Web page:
Launch of the Intercultural Education Strategy 16/9/2010 Catherine Hynes Early Years Education Policy Unit Department of Education and Science
Contents • Brief history of developments in the Early Childhood Care and Education (ECCE) Sector • Awareness of intercultural issues in practice frameworks • Implementation in the ECCE sector • Challenges
Investment in ECCE • Sustained programme of investment since 2000 • Creation of infrastructure • Development of regulation and inspection- Sector regulated first in 1997 • 2006 - Development of Síolta, the National Quality Framework (CECDE) • 2006 - Publication of Diversity and Equality Guidelines for childcare providers (OMCYA) • Development of Aistear, the Early Childhood Curriculum Framework (NCCA) • Universal pre-school provision introduced in January 2010
Awareness of intercultural issues in practice frameworks and in Regulations • Child Care (Pre-School Services) (No 2) Regulations 2006 – Regulation 5 • A person carrying on a pre-school service shall ensure that each child’s learning, development and well-being is facilitated within the daily life of the service through the provision of the appropriate opportunities, experiences, activities, interaction, materials and equipment, having regard to the age and stage of development of the child and the child’s cultural context
Síolta – the National Quality Framework for early Childhood Education • Children from birth – 6 years • Applicable across all settings where children aged birth to six are present • Structured around: • Defining • Supporting • Assessing • Mediated for ages and settings
Defining Quality with Síolta • Principles • Standards • Components • Signposts for Reflection • ‘Think-abouts’
Standard 14: Identity and Belonging • Promoting positive identities and a strong sense of belonging requires clearly defined policies, procedures and practice that empower every child and adult to develop a confident self and group identity and to have a positive understanding and regard for the identity and rights of others
Aistear: the Early Childhood Curriculum Framework • Aistear – Irish for ‘Journey • Provide all children with appropriately enriching, challenging and enjoyable learning opportunities • Children from birth to six years • Range of early childhood settings • Parents/guardians, childminders and practitioners Published in October 2009
The Framework’s themes Well-being Identity and Belonging Communicating Exploring and Thinking
Identity and Belonging • The theme of Identity and Belonging is about children developing a positive sense of who they are, and feeling that they are valued and respected as part of a family and community.
Identity and Belonging • Aim 1 Children will have strong self-identities and will feel respected and affirmed as unique individuals with their own life stories. • Aim 2 Children will have a sense of group identity where links with their family and community are acknowledged and extended. • Aim 3 Children will be able to express their rights and show an understanding and regard for the identity, rights and views of others. • Aim 4 Children will see themselves as capable learners.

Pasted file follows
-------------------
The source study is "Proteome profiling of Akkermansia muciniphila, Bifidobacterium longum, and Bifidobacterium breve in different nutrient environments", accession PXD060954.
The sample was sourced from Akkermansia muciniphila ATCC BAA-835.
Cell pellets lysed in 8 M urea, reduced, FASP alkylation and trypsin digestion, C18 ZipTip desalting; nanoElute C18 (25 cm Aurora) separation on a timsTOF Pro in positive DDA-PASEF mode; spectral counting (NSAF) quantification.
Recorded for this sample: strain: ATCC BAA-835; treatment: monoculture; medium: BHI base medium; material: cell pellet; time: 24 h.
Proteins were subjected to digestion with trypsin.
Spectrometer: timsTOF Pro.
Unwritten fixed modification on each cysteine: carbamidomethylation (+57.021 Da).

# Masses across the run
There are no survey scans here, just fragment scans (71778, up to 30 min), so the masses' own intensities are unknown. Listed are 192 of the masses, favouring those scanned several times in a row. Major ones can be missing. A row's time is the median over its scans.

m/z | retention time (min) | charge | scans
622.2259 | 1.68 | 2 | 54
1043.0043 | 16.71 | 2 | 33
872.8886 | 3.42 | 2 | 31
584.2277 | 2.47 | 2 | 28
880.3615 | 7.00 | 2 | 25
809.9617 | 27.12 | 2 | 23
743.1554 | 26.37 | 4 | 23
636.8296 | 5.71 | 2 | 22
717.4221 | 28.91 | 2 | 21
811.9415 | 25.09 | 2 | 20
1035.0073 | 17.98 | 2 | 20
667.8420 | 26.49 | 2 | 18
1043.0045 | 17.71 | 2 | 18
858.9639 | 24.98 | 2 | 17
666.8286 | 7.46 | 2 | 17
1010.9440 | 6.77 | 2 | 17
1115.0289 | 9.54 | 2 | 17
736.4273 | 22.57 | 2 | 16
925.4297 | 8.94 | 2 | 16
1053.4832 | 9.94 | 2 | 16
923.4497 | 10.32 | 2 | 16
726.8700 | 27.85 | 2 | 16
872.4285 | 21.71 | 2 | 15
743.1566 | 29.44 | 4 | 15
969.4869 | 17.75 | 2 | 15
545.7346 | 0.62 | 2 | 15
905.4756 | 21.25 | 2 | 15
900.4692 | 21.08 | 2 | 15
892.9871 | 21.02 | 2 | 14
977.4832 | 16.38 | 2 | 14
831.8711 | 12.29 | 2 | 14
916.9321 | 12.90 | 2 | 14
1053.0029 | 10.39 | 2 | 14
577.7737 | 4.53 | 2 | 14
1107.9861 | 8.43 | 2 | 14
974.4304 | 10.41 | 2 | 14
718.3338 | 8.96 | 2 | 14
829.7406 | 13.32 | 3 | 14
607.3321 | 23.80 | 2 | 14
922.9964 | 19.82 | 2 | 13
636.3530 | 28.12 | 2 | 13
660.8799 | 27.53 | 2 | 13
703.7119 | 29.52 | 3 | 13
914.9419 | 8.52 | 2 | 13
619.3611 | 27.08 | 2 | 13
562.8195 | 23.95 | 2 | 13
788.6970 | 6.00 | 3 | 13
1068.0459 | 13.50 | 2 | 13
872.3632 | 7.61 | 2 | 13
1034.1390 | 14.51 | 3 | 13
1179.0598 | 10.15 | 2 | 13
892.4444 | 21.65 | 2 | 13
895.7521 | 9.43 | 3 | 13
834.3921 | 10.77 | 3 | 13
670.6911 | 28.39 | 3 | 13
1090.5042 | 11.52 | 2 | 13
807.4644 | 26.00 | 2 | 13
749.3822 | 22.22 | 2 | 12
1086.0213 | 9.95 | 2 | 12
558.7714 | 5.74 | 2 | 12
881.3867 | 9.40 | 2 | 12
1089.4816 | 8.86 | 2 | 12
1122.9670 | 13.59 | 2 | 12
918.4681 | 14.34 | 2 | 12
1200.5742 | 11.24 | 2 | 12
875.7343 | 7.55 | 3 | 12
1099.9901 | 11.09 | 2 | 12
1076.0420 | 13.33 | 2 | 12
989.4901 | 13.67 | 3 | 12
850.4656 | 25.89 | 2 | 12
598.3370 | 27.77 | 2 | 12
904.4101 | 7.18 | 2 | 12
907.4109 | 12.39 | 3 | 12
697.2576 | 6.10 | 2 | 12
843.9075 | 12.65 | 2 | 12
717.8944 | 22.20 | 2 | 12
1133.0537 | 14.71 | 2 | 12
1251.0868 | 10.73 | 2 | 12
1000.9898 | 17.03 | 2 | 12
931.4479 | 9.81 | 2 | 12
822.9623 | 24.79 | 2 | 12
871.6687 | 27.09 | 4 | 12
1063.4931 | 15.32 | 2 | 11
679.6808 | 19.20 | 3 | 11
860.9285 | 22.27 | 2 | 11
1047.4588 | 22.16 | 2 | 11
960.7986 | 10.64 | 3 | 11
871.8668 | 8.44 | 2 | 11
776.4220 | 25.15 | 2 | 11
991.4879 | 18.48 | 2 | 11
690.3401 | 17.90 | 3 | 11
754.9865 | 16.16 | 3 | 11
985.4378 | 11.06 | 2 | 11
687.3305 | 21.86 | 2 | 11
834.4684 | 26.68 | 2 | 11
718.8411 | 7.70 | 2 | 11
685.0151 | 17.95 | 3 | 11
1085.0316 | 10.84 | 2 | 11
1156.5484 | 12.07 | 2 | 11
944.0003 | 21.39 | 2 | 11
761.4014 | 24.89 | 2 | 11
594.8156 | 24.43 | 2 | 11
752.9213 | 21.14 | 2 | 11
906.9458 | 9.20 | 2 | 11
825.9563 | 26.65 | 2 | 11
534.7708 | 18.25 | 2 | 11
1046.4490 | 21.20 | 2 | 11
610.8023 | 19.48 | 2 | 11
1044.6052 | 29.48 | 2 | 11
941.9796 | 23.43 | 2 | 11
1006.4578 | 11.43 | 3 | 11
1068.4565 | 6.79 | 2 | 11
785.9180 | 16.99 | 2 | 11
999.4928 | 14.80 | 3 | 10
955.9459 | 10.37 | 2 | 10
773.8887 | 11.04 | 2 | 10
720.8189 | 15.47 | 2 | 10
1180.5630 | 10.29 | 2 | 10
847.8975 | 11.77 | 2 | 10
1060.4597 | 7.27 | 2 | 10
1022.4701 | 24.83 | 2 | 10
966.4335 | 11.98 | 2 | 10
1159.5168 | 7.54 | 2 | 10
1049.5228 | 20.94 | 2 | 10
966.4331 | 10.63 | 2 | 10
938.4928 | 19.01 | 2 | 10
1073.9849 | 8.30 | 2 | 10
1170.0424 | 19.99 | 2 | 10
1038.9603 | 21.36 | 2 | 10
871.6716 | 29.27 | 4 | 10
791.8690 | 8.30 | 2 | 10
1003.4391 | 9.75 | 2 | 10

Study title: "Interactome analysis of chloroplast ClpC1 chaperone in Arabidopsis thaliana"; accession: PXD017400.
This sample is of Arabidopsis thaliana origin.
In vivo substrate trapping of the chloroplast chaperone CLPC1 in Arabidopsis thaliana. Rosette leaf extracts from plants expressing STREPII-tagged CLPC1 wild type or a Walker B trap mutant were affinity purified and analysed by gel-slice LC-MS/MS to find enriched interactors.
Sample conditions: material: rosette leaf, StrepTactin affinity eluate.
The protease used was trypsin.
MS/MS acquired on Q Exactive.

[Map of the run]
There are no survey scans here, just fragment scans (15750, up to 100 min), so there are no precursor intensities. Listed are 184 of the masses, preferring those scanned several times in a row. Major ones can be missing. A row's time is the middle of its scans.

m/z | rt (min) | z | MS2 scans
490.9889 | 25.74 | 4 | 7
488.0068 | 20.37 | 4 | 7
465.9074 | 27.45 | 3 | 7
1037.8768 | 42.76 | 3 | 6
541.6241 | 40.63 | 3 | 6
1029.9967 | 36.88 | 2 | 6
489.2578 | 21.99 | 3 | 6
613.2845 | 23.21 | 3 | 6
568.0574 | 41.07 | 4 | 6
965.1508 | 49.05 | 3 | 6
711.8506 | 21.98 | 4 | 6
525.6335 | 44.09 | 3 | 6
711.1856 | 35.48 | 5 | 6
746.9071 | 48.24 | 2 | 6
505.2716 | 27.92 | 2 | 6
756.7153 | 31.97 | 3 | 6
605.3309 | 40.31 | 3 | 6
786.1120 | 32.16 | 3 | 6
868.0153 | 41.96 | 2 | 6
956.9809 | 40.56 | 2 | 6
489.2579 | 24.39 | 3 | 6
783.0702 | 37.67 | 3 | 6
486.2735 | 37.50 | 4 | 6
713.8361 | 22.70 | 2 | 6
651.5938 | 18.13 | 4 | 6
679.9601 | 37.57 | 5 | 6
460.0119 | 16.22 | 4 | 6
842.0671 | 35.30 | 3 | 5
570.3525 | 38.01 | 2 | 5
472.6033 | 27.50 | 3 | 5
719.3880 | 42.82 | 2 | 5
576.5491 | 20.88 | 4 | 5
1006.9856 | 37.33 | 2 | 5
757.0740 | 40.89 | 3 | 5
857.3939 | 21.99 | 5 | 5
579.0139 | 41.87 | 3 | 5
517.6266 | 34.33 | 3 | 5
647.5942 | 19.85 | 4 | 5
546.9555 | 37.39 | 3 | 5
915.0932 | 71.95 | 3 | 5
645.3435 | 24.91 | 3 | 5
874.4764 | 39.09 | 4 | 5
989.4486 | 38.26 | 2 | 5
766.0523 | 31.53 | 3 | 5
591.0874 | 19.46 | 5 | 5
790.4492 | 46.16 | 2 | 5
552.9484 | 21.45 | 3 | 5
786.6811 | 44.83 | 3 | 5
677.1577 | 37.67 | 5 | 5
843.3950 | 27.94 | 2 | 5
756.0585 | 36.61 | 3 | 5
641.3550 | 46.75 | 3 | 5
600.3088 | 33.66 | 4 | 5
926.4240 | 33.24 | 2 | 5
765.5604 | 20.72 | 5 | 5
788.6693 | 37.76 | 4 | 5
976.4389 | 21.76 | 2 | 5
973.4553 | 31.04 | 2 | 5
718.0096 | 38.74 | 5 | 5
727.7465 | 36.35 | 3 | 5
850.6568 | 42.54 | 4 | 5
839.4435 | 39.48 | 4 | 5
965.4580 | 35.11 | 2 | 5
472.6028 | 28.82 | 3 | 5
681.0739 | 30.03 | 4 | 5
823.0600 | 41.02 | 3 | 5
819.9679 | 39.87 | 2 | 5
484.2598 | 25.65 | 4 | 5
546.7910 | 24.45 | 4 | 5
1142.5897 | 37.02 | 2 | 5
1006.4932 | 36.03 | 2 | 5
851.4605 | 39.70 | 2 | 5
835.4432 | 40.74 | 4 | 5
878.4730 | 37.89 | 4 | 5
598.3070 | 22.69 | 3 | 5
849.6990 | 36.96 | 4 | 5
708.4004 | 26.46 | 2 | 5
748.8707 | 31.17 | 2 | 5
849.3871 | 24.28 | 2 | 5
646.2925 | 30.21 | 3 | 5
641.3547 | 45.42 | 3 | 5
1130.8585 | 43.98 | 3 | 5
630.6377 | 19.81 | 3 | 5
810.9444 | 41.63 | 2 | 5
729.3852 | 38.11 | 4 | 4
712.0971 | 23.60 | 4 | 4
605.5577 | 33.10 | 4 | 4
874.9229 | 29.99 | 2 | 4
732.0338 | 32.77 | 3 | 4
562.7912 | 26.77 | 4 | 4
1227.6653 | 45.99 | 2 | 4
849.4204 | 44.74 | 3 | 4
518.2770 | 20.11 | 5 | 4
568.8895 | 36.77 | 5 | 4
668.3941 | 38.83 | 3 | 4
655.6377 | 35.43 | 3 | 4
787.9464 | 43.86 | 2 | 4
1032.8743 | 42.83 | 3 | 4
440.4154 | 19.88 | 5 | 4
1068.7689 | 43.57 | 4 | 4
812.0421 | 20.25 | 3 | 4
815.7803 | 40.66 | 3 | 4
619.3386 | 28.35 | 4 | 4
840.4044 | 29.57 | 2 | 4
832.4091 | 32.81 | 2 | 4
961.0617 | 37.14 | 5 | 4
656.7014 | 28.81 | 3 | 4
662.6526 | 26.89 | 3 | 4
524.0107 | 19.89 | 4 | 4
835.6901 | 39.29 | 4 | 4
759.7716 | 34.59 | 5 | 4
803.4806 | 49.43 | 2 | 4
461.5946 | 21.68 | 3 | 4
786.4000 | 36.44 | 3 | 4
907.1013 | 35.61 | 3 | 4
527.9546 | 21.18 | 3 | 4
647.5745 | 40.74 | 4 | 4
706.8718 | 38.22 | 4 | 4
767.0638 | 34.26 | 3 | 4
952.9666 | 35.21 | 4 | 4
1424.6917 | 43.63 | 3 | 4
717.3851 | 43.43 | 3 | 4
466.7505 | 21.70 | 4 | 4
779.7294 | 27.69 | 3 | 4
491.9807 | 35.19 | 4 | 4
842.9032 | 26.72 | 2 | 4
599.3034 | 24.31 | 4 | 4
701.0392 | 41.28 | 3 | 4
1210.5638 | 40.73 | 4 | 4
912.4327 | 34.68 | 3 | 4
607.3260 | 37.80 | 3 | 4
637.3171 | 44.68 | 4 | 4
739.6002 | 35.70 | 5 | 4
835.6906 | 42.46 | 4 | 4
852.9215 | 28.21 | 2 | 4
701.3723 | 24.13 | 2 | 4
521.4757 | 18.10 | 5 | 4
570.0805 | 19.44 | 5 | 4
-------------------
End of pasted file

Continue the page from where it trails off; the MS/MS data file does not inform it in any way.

Practice Frameworks - Implementation • The setting of sectoral standards for all awards in early childhood care and education to include Síolta and Aistear • Universal pre-school provision – providers have to adhere to the principles of Síolta • National Voluntary Childcare Organisations working with pre-school providers on quality improvement measures
Diversity and Equality Guidelines (2006) • OECD recommended that these guidelines be supported by capacity building activities to ensure that they are successfully implemented. • Dormant Accounts funding approved in 2010 – training programme for the workforce - Scheme co-ordinated through the City and County Childcare Committee Structure
Challenges Participation: OECD research shows a poorer take-up amongst marginalised children and migrant children even where countries have a long established tradition of pre-school provision. Meeting specific needs: OECD recommendation ’the specific needs of immigrant children should not be overlooked; they should be addressed in all areas of the initiatives but especially through the language and socio-cultural development of the child through pedagogy and curriculum, training of teachers, and parental and community involvement’
Challenges Workforce Development – 12% of the workforce have no qualifications; 41% have a qualification at Level 5 on the NFQ Universal pre-school provision only introduced in January 2010. Ensuring quality of provision is of paramount importance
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